HUGE articulated lorries are causing blockages in a village community near Cheltenham as drivers blindly follow their on-board sat-navs.
Residents in Gambles Lane, on Cleeve Hill, said the vehicles, many of them weighing more than 10 tonnes, have caused untold damage as they tried to squeeze through the narrow route, which is unsuitable for heavy goods traffic due to its steep gradient.
Grass verges have been left churned up and roadside walls damaged, with other road users left facing long delays as the stranded behemoths leave the route impassable.
Gordon Ruffle, who lives in Gambles Lane, said a lorry from Hungary had to be towed up the hill last week after getting stuck on its way to Postlip paper mill in Winchcombe.
The 61-year-old added: "The driver had ignored signs at the bottom of the lane saying it was unsuitable for vehicles over 4.5 tonnes.
"He got about half way up and then realised he couldn't get any further. A number of motorists trying to get through had to reverse as there was nowhere for them to pass.
"I spoke to the driver, and he said he was just following his sat-nav."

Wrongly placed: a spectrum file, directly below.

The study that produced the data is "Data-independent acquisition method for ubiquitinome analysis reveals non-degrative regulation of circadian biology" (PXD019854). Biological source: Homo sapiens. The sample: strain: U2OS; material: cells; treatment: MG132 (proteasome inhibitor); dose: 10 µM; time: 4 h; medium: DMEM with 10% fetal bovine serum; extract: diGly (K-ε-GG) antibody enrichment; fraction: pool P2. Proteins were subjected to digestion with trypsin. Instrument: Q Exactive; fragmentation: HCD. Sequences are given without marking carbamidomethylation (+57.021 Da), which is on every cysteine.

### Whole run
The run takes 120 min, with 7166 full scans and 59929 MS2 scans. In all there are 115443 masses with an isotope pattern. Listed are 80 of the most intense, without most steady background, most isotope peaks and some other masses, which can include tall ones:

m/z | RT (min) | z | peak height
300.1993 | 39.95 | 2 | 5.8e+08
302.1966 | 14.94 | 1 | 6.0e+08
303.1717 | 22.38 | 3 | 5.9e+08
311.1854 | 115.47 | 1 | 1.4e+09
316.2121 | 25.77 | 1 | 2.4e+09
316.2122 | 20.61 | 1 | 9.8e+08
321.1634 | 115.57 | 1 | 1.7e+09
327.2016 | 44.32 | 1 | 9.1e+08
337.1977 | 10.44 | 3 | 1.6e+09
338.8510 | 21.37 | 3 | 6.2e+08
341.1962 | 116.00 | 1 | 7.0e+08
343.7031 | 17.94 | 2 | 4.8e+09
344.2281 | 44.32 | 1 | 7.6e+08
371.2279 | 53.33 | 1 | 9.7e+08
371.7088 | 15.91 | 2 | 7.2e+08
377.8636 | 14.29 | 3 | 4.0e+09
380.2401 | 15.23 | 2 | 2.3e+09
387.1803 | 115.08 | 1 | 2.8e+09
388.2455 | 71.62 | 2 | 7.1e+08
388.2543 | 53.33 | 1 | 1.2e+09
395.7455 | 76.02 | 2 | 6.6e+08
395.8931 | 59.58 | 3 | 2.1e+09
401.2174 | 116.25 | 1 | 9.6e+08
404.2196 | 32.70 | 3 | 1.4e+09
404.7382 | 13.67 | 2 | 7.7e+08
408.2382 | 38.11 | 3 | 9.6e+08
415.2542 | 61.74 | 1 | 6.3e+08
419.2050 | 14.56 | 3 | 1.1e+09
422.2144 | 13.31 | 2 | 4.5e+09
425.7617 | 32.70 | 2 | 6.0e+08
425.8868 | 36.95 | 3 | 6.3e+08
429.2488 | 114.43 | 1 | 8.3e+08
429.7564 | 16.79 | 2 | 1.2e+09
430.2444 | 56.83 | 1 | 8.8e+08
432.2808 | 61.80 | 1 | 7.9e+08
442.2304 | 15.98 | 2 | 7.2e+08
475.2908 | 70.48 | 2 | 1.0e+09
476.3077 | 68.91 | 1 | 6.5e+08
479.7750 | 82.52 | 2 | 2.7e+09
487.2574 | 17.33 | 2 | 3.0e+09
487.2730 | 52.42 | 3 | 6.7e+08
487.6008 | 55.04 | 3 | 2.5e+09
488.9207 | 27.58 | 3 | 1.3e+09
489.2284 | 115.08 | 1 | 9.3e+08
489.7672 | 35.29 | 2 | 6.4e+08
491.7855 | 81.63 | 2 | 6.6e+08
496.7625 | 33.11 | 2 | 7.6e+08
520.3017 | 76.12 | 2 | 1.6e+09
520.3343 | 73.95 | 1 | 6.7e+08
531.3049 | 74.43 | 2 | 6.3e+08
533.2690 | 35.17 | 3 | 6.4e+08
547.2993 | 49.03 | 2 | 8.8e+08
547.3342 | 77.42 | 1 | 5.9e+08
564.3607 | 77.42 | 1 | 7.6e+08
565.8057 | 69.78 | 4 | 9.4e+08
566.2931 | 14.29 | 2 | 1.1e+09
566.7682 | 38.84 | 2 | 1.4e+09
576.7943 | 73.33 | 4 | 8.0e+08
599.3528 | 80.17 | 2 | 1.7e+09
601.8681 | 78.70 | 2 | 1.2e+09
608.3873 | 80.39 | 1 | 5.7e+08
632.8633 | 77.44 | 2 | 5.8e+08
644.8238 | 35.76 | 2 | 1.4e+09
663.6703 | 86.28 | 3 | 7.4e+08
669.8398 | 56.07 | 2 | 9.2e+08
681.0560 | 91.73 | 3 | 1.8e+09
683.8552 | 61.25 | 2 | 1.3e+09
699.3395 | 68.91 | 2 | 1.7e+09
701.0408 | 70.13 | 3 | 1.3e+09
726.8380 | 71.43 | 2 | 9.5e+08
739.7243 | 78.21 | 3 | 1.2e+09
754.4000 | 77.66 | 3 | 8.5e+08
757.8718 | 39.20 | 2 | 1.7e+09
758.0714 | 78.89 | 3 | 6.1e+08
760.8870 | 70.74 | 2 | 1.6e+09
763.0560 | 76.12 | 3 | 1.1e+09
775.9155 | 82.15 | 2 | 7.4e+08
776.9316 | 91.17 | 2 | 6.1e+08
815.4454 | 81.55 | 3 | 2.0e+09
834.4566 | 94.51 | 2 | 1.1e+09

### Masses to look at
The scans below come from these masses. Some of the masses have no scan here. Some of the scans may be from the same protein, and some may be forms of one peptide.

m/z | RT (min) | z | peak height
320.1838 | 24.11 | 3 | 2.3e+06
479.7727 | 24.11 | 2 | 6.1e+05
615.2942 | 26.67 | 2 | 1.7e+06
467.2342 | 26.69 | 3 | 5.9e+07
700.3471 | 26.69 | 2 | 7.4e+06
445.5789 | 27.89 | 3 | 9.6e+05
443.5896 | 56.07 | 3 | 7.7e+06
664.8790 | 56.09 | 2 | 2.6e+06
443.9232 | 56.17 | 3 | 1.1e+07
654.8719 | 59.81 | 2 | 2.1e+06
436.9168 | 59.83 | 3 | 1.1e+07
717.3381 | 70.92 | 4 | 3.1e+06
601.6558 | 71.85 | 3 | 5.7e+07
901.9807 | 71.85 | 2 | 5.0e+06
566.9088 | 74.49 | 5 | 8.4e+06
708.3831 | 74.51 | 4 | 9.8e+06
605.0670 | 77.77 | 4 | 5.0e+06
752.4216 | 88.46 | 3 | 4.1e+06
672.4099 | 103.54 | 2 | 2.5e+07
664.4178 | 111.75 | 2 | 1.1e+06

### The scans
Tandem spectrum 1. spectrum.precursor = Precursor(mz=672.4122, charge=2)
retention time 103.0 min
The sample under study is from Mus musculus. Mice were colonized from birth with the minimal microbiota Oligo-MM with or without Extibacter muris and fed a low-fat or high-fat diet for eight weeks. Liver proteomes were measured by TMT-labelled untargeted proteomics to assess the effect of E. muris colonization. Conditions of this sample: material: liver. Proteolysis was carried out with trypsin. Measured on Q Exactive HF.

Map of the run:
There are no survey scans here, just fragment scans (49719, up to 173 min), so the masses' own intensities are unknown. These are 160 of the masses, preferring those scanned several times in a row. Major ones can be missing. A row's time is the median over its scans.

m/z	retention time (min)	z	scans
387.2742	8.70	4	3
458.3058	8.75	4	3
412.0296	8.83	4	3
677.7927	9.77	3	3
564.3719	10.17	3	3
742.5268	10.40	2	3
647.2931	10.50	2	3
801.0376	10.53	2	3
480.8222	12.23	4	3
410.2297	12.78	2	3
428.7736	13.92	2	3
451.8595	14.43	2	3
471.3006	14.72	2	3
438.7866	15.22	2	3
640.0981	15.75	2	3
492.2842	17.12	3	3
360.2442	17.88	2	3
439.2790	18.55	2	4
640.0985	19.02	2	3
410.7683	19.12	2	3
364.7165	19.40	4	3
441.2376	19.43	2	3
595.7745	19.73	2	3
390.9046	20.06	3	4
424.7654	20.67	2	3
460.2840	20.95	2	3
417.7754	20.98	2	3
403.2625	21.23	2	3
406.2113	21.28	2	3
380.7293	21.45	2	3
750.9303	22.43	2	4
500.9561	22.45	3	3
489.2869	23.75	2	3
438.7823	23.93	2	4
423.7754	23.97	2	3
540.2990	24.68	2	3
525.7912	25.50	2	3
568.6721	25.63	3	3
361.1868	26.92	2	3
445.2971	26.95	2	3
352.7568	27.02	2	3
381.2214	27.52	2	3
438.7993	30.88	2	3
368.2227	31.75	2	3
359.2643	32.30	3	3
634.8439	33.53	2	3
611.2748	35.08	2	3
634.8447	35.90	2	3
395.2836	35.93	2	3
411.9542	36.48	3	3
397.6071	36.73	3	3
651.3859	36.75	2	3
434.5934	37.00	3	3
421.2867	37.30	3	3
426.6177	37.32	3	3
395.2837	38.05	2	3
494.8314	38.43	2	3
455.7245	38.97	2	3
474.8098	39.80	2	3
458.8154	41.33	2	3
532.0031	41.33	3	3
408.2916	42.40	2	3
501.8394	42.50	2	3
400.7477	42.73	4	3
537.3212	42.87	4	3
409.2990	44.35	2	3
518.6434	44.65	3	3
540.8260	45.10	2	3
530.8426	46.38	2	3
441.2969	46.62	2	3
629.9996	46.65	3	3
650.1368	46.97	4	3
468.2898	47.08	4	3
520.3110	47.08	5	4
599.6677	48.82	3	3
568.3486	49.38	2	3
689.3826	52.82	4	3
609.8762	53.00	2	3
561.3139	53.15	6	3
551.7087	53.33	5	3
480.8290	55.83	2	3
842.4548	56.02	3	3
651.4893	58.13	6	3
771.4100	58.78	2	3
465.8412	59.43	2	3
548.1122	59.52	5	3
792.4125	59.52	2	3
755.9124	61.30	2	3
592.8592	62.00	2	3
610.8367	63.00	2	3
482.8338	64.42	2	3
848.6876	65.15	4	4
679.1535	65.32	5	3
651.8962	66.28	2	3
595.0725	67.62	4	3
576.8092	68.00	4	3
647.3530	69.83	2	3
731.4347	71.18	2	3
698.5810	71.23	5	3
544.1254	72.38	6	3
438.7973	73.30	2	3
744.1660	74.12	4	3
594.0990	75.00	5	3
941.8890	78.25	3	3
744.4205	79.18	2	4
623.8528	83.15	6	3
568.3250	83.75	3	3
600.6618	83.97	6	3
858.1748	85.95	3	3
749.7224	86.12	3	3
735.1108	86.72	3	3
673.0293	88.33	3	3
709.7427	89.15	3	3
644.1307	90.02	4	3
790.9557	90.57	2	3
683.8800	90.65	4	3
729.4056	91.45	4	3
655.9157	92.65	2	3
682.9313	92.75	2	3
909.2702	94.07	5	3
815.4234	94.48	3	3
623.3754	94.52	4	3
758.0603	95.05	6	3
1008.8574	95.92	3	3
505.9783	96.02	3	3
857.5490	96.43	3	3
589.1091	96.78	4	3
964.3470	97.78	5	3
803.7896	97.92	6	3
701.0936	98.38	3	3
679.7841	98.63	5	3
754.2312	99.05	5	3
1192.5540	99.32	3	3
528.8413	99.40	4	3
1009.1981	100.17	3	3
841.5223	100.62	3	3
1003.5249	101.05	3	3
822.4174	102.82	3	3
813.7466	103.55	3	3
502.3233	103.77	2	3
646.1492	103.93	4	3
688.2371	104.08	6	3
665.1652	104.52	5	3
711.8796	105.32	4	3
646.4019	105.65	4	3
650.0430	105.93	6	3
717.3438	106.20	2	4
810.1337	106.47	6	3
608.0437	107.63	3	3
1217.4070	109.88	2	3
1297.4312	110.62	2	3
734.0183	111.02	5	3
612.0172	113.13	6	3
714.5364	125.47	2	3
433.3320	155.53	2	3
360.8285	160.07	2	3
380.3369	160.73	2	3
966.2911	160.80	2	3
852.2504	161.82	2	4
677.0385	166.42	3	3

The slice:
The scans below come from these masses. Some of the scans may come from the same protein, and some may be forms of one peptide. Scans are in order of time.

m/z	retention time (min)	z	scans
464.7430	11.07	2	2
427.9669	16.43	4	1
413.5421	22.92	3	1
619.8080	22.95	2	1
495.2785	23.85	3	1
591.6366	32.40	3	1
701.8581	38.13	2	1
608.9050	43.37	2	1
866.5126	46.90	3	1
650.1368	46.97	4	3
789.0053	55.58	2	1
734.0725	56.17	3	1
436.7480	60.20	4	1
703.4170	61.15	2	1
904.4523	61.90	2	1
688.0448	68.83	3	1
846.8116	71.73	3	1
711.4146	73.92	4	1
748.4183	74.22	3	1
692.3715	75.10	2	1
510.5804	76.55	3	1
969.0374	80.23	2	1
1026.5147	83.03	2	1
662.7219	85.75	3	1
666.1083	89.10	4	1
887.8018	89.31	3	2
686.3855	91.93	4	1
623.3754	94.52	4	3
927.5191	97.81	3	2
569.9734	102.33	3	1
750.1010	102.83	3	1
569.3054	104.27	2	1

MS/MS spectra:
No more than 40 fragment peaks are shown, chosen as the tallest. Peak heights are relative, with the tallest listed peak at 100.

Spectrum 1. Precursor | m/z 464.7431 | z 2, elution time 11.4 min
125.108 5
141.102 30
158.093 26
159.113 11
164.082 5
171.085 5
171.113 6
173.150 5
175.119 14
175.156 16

Mr Ruffle said it was a common issue in the village as lorry drivers tried to cut through from the A435 to get to Winchcombe.
He added: "It's a problem in many communities and it happens on a regular basis here.
"Drivers appear not to understand the road signs or rely too much on their sat-nav."
The issue of HGVs blighting villages has affected other communities around Cheltenham.
Two lorries were recently reported to have got stuck half way up steep Bushcombe Lane and residents in Duntisbourne Abbots, near Cirencester, have frequently complained sat-nav directs oversized vehicles through its narrow lanes.
Parishioners in Leckhampton even set up a Lorry Watch group in 2010 after HGV drivers persistently flouted weight restrictions in Church Road.
Transport officers at Gloucestershire County Council said they passed information of sat-nav problem areas on to Ordnance Survey, so that it could be given to the manufacturers of the machines.
Stephen Harvey, managing director of the Sat Nav Company, said the vast majority of the time problems were caused by human error.
He said: "Nine times out of 10 when a lorry gets stuck on an inappropriate route, it's because the driver is using a car sat-nav instead of an HGV sat- nav. An HGV sat-nav requires the driver to enter the dimensions and weight of the vehicle before the start of the journey and, if that is done properly, it would never take him down a narrow country lane.
"In my opinion there should be tighter rules dictating that HGV drivers have the correct equipment because these vehicles can cause a lot of damage if they end up in the wrong place."